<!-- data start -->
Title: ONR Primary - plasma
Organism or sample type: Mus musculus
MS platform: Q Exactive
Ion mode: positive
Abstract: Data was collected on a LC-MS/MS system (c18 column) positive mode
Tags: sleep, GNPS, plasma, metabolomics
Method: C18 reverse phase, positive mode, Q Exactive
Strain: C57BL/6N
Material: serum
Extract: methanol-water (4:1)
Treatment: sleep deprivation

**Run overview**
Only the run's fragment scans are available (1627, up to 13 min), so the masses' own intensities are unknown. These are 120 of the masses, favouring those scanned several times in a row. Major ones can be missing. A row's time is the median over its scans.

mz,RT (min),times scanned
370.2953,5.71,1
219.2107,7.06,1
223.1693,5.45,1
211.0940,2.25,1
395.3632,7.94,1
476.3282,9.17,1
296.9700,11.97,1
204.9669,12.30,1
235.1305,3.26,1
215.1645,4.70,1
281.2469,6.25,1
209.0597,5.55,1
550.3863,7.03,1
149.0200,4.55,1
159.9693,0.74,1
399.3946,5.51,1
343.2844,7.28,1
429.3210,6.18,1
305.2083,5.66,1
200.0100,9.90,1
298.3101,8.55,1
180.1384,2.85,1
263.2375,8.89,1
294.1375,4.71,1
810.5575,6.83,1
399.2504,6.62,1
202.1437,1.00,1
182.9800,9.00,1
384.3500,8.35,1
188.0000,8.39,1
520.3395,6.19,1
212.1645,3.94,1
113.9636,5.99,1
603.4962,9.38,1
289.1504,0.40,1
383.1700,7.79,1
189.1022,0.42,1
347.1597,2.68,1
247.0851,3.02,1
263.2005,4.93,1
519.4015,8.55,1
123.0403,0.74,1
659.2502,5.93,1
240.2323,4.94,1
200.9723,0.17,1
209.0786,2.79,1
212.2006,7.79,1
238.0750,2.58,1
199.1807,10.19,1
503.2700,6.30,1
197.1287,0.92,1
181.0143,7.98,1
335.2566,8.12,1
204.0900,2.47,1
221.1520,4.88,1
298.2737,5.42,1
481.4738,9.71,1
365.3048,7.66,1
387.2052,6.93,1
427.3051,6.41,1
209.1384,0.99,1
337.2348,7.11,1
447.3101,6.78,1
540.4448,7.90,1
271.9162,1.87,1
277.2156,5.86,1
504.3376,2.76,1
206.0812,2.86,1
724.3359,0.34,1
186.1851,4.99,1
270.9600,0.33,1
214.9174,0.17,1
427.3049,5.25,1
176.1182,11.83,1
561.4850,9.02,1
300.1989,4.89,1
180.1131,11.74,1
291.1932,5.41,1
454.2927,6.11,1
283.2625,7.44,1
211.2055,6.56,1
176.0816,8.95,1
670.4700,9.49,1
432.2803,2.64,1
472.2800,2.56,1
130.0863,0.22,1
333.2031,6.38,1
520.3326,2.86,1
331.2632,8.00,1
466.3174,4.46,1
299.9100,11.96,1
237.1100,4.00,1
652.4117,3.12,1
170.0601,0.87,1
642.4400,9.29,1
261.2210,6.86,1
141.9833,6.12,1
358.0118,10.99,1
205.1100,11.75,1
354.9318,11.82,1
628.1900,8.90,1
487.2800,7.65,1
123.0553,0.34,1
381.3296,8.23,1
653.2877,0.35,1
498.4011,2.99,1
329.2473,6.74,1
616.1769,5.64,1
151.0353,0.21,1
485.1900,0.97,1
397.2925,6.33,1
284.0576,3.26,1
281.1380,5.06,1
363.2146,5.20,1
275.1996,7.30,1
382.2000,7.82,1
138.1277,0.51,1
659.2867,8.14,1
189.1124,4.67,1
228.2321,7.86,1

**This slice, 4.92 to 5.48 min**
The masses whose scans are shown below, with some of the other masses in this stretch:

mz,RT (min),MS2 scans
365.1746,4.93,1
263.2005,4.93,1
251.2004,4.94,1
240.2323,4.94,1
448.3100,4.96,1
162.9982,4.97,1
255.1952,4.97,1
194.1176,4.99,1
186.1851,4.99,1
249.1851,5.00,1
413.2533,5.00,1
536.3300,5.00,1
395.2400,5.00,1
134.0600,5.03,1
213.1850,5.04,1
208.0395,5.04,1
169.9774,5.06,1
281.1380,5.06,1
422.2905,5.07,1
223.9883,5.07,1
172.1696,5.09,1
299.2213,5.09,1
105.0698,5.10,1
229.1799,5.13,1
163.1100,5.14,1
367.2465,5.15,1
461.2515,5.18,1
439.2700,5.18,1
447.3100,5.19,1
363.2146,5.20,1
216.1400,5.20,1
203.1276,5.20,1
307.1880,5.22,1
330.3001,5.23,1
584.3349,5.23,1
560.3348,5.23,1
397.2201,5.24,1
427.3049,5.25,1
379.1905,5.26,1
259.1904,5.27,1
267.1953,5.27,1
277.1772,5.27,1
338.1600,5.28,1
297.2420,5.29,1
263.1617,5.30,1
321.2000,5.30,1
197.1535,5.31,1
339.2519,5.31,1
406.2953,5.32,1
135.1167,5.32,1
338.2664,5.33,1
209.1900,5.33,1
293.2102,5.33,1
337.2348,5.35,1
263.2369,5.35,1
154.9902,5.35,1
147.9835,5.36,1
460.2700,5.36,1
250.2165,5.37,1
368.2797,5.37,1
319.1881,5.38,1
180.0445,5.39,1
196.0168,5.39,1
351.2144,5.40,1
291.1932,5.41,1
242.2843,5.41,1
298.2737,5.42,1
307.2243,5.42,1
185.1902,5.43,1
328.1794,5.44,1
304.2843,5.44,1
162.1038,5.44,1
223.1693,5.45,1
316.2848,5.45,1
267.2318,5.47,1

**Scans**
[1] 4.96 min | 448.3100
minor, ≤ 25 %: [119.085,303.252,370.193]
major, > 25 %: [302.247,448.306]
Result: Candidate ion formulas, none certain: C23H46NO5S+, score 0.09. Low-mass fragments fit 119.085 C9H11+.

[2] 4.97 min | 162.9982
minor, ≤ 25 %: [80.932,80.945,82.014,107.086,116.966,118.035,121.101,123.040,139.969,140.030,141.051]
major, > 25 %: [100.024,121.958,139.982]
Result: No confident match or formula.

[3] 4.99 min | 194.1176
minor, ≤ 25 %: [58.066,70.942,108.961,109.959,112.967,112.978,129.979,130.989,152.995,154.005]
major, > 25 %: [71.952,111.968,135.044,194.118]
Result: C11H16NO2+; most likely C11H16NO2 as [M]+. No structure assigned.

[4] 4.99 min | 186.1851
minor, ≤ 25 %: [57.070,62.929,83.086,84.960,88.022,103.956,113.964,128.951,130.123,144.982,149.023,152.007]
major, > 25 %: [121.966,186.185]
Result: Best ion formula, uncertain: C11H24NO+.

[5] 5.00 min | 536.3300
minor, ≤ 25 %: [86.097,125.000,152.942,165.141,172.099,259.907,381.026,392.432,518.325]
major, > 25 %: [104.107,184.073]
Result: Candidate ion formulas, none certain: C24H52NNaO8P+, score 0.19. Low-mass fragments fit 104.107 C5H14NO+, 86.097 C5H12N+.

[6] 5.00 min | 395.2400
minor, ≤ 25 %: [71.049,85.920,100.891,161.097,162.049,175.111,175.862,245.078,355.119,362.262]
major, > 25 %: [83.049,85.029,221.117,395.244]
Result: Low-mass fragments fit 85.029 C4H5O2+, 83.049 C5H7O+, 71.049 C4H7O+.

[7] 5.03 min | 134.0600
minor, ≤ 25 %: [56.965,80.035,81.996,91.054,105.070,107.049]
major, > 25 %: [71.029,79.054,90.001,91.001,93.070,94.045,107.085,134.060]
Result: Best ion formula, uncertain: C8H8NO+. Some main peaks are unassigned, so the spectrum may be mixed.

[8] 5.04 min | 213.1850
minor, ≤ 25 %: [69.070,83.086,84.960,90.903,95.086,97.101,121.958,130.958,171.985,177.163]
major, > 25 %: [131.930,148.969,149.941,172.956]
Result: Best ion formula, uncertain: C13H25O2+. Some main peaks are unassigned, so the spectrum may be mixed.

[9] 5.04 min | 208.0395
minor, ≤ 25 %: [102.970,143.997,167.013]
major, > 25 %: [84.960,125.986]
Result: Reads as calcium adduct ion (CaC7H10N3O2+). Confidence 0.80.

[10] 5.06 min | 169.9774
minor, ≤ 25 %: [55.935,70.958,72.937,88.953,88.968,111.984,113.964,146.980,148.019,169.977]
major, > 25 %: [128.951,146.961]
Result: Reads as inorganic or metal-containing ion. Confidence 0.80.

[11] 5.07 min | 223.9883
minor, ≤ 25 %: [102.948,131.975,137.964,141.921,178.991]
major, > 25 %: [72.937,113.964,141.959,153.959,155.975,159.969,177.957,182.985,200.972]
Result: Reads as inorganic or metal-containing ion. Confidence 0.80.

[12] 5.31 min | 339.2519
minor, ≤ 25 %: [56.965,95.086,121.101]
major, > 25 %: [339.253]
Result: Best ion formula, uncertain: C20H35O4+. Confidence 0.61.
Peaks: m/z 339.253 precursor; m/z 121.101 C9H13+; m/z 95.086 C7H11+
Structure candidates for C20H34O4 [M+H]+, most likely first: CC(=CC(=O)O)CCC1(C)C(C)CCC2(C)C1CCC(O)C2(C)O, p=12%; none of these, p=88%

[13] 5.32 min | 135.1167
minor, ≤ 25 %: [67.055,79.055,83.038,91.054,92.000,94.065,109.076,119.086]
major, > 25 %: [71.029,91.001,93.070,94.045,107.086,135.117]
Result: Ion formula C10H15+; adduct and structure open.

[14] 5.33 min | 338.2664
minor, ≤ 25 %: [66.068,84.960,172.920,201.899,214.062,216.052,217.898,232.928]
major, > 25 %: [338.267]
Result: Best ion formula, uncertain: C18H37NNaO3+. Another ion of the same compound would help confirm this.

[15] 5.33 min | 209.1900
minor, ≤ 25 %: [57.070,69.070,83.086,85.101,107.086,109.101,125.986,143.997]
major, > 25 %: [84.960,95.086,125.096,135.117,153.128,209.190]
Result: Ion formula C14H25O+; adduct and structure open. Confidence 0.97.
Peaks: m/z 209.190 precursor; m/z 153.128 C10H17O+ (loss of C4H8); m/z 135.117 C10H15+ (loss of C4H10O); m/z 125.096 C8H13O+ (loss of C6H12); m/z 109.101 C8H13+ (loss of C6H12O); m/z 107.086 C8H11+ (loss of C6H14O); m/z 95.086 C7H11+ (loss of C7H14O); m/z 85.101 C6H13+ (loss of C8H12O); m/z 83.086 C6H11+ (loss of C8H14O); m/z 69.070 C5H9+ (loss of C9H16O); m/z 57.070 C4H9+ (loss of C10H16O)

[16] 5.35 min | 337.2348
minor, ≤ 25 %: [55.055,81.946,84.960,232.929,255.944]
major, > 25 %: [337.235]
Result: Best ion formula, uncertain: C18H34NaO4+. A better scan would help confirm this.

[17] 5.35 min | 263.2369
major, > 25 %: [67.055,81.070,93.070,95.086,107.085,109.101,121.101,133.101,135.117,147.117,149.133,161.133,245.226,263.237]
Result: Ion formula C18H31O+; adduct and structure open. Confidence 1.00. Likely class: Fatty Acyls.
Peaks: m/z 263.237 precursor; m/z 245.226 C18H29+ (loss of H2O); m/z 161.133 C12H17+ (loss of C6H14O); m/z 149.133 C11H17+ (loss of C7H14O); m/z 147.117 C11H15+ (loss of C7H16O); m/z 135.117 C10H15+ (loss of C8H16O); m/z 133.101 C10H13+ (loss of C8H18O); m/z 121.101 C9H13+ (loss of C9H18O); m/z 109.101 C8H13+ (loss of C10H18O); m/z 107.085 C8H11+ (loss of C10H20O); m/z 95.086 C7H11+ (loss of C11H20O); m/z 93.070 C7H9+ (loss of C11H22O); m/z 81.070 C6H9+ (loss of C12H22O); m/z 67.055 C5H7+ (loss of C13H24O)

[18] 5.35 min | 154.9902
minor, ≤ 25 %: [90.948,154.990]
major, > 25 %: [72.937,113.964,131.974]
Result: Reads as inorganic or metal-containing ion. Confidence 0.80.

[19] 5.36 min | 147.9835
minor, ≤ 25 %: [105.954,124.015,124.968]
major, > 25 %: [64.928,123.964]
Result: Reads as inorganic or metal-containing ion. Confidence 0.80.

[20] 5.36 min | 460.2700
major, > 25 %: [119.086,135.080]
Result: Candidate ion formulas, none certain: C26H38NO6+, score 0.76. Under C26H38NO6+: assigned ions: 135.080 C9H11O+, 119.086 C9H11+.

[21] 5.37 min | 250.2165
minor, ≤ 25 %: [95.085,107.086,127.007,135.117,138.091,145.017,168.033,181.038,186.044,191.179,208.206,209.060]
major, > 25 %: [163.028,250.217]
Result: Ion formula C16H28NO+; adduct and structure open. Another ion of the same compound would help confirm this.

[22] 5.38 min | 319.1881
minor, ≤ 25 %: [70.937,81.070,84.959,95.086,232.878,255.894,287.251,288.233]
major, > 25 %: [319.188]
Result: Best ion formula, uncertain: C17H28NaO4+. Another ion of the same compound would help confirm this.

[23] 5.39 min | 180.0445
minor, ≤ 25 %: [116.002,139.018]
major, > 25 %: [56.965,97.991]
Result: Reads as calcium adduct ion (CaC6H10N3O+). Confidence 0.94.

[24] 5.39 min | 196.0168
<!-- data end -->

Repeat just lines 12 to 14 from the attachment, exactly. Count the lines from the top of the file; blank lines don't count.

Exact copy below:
**Run overview**
Only the run's fragment scans are available (1627, up to 13 min), so the masses' own intensities are unknown. These are 120 of the masses, favouring those scanned several times in a row. Major ones can be missing. A row's time is the median over its scans.

mz,RT (min),times scanned